Dir. Cedric Klapisch. France-Spain. 115mins.

The latest ensemble piece by French director Cedric Klapisch possesses as much promise as his 1996 breakthrough number, When The Cat's Away. Warmly received in France, where it is playing on 398 screens and has registered 1.2m admissions ($6.24m) after three weeks, this featherweight comedy explores, as its English title bluntly states pretty bluntly, the new face of Europe and the future in store for its next generation. Klapisch uses a Barcelona flat inhabited by seven students in their early twenties, each from a different European country, as a mini-lab to display the similarities and differences between the various nations and their chances of getting along together. While the film is not particularly substantial at times, thematically it provides the right blend of sex, youthful charm and insouciance usually associated with French comedies these days. Whether it will be as persuasive in another language, remains to be seen: the original French title L'Auberge Espagnole is far more enticing than the lame one chosen for the film in English markets.

Xavier (Duris), a French economics student in search of a career, is told Spain will be the next hot territory to watch in his field. Using his father's connections he enrols in a special programme which will allow him to study for a year in Barcelona and learn the language. Tearfully packing his bags and kissing his girlfriend Martine (Tautou) goodbye, he takes the next plane south for what turns out to be a year of fun and games.

But to be accepted in a flat already shared by six other students he has to sit through an examination amusingly reminiscent of European nations discussing the addition of a new member to their community. More references to the continent's major issues occur every time arguments erupt about housekeeping, the various responsibilities of each lodger and the clash of personalities between them. Throw in a few parties, a romance here and there, a variety of sexual preferences, misunderstandings caused by temperament and language differences, all of them practically obligatory in this context, and the picture is complete.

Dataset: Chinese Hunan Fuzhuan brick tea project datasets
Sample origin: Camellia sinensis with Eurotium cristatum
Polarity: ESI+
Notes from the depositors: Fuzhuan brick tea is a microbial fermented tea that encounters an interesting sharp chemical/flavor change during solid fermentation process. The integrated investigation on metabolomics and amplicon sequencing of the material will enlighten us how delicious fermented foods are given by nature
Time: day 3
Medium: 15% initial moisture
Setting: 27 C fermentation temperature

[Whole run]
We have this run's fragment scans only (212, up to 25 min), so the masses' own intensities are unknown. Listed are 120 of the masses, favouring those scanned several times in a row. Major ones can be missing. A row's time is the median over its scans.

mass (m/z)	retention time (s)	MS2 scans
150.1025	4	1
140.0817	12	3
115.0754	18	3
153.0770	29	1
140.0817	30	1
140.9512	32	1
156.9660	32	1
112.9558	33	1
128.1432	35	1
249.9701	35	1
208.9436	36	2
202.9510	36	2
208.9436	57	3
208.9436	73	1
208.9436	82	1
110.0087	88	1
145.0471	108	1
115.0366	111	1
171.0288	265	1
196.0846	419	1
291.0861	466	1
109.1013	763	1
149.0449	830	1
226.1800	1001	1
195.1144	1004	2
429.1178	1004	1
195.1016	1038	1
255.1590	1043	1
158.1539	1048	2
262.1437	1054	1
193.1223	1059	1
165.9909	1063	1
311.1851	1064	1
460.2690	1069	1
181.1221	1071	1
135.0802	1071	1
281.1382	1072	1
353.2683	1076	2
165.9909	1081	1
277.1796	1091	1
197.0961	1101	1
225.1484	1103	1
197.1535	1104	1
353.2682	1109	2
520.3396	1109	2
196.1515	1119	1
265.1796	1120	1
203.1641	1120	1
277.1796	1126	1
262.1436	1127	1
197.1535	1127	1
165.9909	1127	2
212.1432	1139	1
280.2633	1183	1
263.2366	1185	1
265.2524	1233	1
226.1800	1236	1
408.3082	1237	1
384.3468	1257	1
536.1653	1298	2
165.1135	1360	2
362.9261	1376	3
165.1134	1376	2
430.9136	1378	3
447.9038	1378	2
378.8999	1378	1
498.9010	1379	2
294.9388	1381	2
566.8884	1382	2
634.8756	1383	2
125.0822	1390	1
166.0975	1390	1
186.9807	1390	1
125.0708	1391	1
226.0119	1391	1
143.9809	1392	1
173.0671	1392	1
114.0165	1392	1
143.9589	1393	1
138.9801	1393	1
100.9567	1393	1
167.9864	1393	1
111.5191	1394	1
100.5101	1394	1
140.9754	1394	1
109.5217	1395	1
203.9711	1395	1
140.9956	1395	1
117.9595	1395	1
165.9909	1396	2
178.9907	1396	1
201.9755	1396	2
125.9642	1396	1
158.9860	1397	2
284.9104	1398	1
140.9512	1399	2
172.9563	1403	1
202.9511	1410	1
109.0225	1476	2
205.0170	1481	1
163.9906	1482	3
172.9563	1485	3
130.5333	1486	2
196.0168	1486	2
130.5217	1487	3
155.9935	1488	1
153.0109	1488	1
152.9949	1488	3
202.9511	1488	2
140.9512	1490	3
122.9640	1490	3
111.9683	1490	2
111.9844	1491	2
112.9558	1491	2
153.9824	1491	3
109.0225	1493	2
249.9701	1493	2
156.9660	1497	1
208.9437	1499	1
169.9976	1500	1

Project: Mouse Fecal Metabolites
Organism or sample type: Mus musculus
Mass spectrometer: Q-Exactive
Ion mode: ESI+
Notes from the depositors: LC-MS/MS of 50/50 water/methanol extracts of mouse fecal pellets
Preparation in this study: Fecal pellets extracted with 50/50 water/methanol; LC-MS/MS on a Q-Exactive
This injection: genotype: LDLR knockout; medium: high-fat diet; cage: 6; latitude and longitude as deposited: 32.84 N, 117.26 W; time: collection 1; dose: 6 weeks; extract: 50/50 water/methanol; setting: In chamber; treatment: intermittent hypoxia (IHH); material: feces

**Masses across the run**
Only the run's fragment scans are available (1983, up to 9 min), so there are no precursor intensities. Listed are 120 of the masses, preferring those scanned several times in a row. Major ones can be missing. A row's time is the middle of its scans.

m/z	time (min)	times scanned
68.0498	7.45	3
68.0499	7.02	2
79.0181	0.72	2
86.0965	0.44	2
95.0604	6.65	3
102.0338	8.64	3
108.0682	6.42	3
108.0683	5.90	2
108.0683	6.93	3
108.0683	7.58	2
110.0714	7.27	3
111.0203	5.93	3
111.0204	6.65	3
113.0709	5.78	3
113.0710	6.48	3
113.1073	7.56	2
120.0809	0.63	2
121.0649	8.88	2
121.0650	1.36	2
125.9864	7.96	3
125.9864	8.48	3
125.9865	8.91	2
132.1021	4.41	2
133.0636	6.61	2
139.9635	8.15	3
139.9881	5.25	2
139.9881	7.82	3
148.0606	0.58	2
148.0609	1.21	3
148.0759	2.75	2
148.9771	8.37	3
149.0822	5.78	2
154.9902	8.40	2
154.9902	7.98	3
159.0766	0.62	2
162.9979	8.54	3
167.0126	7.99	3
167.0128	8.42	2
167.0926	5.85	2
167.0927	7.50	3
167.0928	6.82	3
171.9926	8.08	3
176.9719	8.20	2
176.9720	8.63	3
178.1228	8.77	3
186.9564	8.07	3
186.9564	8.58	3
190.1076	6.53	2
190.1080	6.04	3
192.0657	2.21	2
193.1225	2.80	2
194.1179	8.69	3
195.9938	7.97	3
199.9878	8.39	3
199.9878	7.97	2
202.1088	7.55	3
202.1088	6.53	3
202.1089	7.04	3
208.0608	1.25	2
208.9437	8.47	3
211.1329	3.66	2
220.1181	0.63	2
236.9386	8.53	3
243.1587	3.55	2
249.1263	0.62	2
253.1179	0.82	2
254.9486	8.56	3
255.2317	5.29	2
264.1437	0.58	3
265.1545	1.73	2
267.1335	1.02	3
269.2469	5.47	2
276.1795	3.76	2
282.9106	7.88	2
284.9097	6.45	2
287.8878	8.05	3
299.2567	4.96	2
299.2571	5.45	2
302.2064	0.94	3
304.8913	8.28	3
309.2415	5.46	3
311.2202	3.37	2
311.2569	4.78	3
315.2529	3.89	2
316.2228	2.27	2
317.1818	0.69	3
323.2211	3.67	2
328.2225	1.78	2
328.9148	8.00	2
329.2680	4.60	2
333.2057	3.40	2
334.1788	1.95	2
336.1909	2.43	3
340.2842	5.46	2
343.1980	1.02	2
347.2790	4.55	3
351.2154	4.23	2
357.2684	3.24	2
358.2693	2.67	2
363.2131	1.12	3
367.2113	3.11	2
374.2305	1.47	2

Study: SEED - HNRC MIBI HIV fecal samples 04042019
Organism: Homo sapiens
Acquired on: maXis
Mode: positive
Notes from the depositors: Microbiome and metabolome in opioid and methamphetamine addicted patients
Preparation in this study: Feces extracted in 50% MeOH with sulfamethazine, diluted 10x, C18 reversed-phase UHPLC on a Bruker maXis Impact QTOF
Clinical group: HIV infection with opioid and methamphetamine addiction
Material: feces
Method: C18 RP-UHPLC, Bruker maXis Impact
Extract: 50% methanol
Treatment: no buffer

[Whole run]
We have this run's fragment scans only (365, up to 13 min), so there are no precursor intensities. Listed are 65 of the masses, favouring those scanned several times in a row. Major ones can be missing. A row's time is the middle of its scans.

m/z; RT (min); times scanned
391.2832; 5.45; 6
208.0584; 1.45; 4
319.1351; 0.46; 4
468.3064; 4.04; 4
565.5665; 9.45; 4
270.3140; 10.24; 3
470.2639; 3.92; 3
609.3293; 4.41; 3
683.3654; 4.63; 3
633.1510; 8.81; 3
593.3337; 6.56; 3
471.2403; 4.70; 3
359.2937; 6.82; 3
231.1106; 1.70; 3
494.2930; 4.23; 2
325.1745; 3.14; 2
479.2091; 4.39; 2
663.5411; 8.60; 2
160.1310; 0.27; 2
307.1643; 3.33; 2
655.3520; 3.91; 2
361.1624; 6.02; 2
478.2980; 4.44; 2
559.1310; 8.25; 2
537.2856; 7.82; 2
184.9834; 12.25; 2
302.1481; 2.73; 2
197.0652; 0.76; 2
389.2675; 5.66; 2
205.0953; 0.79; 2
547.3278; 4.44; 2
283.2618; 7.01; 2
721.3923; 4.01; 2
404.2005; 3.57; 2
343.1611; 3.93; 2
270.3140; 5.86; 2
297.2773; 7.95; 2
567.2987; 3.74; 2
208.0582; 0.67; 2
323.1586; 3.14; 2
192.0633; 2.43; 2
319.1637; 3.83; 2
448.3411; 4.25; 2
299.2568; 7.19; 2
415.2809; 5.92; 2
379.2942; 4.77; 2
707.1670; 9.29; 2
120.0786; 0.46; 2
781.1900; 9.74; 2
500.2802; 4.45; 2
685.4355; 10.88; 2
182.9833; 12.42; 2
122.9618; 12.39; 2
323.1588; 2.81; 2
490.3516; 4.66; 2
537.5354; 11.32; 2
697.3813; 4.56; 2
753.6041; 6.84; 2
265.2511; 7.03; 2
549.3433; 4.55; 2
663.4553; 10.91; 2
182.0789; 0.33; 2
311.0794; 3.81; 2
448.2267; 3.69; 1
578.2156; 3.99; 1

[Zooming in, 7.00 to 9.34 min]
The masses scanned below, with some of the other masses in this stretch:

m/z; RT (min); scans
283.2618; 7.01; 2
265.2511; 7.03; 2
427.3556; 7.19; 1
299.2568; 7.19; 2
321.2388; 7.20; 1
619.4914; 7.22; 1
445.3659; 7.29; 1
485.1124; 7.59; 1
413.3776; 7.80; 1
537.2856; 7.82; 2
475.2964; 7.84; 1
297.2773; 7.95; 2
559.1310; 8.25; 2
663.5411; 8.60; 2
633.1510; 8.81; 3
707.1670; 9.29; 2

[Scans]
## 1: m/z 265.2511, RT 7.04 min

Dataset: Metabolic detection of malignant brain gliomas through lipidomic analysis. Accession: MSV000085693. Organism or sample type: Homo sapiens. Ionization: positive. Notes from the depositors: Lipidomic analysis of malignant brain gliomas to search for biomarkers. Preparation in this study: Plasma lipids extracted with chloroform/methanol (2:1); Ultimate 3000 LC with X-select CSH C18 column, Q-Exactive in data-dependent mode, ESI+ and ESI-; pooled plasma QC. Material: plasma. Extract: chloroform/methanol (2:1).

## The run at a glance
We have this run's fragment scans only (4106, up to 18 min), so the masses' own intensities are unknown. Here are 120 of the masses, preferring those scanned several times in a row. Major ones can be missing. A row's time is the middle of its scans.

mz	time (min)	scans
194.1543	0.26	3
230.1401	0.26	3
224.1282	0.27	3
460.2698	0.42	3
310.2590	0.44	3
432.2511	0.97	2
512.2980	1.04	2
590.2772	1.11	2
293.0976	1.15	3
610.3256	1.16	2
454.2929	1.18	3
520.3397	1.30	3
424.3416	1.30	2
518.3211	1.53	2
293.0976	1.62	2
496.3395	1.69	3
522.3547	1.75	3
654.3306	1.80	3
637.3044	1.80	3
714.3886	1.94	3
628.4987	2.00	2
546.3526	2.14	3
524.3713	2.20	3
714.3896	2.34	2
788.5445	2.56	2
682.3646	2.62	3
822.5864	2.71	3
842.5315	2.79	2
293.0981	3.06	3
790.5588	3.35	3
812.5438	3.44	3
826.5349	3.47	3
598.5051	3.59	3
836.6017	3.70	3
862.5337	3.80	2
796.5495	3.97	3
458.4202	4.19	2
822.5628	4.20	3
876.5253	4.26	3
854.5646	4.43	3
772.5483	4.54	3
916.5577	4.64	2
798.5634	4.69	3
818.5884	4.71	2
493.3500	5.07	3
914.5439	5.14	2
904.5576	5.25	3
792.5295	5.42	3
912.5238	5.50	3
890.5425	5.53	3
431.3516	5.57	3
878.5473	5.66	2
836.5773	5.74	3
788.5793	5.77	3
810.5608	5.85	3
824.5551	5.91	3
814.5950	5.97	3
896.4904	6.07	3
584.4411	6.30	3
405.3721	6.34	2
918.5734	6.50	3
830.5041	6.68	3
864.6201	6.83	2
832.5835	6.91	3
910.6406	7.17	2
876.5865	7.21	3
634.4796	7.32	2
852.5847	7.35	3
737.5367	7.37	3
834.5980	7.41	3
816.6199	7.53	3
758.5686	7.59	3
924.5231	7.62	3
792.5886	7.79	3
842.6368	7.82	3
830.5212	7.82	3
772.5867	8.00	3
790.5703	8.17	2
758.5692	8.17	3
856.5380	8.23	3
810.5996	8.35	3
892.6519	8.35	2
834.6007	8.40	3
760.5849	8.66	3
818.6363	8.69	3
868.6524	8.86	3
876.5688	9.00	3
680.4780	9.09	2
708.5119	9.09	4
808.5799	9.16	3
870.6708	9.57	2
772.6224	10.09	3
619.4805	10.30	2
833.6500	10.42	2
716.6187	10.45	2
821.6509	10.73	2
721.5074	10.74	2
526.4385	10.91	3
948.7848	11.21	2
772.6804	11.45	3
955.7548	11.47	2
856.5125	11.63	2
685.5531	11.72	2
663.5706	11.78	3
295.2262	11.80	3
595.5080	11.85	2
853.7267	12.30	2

By the time Xavier returns to Paris he is predictably wiser in the ways of the world, having learned much about female sensibilities from his lesbian roommate, and later practising his new-found knowledge in an affair with a neurologist's wife. He is also in full communion with his fellow lodgers, convinced that as important as separate identities may be, they are all alike, facing a common future.

Klapisch has the full support of his enthusiastic cast, with Romain Duris offering a sympathetic, reliable lead. Two of France's most promising young actresses, Judith Godreche and Audrey Tautou, are quite happy to assume relatively minor, but nicely limited parts, the first as the desperately insecure married woman in Xavier's life, the second as his frustrated Parisian girlfriend.

Gimmicks such as stop frames, speeded-up action or split screens give the film a modern feel fit for the internet generation. An commentary that verges on being excessively talkative at times runs throughout, ensuring that all the points are driven home.

Prod. Ce Qui Me Meut Motion Pictures, StudioCanal, Mate Productions
Fr dist:
Bac Films
Int'l sales
Wild Bunch
Bruno Levy
Dominique Colin
Francine Sandberg
Prod des:
Francois Emmaneuelli
Romain Duris, Cecile Defrance, Judith Godreche, Audrey Tautou, Kelly Reilly, Xavier De Guillebon, Kevin Bishop, Federico D'Anna